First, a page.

teen driving safety tool

How to Use a Teen Driving Checklist

Teaching their teen to drive is a stressful experience for many parents. The parent is nervous about the teen driver’s safety, while the teen is giddy with excitement. Parents may be ambivalent about this rite of passage because it means their child is growing up, while teens are eager for the new level of freedom and independence associated with a driver’s license. The parent wants the teen to absorb as much information about the driver training process as possible; the teen just wants to learn enough to pass the road test.

One way to manage driver training sessions is to use a Teen Driving Checklist. The checklist provides an opportunity to review concepts and provide feedback on the driving lesson. Using this tool provides structure to each lesson, which facilitates learning for the teen and helps the parent feel more comfortable about the process of teaching the teen to drive.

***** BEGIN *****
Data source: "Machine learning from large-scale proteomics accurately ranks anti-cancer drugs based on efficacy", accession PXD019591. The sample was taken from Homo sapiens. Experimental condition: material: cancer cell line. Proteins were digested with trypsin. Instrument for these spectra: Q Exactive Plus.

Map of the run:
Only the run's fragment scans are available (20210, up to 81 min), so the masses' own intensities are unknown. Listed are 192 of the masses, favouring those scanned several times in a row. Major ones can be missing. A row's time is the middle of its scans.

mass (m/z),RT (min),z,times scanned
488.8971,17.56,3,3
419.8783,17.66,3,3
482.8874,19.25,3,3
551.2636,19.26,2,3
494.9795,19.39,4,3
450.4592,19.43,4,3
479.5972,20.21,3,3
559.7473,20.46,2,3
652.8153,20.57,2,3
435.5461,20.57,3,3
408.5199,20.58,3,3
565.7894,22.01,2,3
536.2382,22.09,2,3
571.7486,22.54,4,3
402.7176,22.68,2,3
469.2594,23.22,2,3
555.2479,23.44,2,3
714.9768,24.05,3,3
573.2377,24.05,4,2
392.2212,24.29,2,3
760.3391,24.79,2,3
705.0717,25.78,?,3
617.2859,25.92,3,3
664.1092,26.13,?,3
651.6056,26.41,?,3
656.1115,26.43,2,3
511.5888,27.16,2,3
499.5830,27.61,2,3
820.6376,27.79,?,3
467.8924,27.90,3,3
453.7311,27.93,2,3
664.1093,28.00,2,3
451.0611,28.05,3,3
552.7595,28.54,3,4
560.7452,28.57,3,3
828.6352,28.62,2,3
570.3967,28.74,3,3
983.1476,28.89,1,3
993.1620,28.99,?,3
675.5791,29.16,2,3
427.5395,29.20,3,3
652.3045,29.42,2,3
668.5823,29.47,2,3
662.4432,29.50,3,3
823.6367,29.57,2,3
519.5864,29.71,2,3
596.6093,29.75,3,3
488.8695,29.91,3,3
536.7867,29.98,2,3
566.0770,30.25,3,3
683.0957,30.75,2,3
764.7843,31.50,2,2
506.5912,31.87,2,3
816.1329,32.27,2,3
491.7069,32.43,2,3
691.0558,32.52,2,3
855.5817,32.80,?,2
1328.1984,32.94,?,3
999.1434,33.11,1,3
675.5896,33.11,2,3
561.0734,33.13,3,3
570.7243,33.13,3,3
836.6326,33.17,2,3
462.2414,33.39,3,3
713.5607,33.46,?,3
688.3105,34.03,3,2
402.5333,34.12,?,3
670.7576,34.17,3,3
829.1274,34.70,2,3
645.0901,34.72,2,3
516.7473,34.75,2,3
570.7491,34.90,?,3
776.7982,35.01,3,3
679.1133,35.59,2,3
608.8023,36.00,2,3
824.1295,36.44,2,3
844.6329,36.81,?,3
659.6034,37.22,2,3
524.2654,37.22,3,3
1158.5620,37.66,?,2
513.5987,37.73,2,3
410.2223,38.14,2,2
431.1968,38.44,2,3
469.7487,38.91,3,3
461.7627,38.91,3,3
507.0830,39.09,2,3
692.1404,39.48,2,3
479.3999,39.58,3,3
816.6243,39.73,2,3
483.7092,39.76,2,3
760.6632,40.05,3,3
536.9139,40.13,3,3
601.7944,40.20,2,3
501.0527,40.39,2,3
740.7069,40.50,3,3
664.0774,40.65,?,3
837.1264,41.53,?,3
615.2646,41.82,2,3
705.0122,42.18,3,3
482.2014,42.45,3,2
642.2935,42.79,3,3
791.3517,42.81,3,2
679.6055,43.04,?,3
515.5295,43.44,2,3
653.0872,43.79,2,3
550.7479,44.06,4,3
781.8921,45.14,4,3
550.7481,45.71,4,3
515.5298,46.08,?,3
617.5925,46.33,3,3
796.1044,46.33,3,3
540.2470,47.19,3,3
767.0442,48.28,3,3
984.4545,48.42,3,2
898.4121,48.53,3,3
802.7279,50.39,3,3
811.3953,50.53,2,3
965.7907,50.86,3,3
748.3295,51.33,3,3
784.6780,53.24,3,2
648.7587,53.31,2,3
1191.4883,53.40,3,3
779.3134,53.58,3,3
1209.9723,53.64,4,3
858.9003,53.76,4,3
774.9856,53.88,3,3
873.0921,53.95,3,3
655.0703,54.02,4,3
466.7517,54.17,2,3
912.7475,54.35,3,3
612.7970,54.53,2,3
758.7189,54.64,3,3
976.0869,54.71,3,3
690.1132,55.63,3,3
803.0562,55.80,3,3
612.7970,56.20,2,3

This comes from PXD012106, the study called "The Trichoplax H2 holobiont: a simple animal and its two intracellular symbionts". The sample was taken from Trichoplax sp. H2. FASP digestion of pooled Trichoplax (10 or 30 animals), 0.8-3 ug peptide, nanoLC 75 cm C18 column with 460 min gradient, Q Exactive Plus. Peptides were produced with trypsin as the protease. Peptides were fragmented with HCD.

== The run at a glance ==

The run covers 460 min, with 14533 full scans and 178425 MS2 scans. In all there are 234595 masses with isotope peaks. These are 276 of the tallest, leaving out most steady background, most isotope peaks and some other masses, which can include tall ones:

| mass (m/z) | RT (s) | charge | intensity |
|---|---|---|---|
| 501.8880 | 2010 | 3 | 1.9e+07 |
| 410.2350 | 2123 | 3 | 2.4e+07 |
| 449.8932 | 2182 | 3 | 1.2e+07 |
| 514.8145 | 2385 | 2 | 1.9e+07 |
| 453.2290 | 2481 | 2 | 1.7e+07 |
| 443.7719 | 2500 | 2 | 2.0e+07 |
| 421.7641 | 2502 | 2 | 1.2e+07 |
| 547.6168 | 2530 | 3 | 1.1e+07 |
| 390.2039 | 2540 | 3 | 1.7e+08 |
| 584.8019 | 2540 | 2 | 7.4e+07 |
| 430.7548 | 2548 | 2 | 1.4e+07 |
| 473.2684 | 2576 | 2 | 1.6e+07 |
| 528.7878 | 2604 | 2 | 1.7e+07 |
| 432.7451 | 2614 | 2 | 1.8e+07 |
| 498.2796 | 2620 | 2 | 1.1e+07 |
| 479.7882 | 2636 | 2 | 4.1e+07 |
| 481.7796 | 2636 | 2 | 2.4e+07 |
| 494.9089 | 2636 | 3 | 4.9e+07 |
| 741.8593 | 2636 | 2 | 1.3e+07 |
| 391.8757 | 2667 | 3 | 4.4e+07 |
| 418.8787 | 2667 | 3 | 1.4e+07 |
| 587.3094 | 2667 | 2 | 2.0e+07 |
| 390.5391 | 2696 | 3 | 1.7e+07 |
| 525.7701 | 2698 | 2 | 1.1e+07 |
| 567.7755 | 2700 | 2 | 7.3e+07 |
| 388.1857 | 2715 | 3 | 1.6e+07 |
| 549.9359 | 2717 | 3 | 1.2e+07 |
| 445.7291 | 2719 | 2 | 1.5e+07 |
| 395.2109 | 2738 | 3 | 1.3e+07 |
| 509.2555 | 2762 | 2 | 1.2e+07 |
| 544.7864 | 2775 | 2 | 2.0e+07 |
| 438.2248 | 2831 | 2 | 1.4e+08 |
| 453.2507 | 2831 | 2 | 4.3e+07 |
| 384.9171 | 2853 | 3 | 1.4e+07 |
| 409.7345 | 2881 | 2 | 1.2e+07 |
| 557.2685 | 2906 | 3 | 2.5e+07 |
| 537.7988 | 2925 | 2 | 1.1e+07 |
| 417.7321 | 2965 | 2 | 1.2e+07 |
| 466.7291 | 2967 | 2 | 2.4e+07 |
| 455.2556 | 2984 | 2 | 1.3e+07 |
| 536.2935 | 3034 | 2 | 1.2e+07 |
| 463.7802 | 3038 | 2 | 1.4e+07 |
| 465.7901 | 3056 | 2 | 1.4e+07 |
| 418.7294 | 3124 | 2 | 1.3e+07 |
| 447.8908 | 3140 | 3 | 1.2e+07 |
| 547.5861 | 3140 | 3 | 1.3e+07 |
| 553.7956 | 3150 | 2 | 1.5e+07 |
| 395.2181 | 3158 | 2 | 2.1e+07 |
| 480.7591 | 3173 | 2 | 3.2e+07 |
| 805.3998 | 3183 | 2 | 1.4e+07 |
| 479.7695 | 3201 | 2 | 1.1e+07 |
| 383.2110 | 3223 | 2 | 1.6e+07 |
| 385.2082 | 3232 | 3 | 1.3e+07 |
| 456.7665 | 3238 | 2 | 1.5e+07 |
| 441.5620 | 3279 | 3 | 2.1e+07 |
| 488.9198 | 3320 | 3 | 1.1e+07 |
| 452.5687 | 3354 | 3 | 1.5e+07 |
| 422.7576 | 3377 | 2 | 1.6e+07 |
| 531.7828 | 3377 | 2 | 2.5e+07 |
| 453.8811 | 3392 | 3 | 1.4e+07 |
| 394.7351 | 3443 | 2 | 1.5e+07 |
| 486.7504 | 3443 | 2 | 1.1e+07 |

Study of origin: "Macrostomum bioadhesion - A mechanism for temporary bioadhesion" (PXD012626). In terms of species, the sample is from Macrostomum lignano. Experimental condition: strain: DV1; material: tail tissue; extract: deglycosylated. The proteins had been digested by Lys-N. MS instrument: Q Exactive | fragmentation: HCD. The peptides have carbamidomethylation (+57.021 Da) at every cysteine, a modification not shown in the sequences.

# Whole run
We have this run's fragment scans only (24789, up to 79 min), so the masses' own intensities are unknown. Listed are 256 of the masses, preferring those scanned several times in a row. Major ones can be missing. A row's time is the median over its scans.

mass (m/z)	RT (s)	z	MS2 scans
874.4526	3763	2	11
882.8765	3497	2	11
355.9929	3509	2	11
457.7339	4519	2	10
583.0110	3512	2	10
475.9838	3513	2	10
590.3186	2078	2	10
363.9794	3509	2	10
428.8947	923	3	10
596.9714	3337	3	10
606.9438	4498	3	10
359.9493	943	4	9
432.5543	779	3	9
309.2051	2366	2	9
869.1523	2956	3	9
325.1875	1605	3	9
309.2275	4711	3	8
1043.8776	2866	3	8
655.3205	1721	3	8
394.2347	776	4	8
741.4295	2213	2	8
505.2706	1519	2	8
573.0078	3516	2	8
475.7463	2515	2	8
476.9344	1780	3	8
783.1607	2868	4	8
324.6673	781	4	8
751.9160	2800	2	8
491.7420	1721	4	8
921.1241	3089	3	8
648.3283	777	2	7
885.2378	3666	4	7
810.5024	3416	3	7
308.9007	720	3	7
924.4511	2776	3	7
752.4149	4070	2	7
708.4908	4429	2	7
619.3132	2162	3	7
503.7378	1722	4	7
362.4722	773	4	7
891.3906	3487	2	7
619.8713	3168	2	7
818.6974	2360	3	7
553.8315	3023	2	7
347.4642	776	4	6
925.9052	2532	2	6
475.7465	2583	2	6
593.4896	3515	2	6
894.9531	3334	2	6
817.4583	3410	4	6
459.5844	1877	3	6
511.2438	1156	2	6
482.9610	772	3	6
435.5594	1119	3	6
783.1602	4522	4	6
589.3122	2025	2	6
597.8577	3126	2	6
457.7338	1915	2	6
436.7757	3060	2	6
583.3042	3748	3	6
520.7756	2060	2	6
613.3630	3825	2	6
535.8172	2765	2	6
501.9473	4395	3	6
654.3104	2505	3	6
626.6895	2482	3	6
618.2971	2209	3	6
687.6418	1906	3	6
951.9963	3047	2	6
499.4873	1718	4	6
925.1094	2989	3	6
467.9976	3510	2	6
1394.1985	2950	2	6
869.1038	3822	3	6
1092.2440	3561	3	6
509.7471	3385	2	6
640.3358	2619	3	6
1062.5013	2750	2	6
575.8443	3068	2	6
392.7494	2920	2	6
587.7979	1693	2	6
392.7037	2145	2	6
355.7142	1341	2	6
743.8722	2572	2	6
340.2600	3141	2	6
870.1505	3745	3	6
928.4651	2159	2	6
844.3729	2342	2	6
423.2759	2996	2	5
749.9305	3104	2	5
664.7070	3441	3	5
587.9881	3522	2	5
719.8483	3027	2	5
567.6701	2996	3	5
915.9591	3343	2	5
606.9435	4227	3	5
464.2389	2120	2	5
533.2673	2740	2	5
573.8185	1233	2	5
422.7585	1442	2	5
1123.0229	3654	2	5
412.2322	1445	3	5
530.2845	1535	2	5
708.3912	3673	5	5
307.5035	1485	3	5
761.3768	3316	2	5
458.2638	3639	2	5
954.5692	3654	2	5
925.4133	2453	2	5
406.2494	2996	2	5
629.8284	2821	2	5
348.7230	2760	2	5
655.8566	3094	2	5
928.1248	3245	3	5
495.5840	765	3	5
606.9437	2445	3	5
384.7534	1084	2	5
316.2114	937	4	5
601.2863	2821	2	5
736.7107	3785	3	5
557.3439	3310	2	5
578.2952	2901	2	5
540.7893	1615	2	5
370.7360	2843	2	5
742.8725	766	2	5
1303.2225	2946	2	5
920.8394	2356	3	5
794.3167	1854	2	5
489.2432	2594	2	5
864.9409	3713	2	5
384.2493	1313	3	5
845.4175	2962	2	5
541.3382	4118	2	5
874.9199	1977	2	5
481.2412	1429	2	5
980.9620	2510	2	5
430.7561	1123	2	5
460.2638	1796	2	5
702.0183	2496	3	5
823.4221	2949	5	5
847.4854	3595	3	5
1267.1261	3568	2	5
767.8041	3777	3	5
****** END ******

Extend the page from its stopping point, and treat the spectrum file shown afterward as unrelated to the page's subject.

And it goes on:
The parent should complete one copy of the checklist during each lesson. Before the parents share it with the teen at the end of the lesson, the teen can complete a second copy of the evaluation. This self-evaluation helps teens learn to assess the driving behavior of themselves and other drivers, a critical concept once they are out on the road on their own. After the teen finishes the self-assessment, the two checklists should be compared and discussed in detail.

Parents should be sure to acknowledge areas of improvement as well as make a note of skills that need further discussion and practice. If the driving lesson was particularly difficult, parents can wait a few hours to have the discussion, but it should take place prior to the next driving lesson so the teen won’t continue to practice bad habits.

Since the checklist includes basic, intermediate, and advanced skills, parents can easily tailor each driving lesson to a specific set of skills. Avoid packing too much into one driving lesson, which could overwhelm the teen driver. It is better to hold a few extra lessons than to take a chance on skimping on a teen driver’s knowledge of critical driving skills.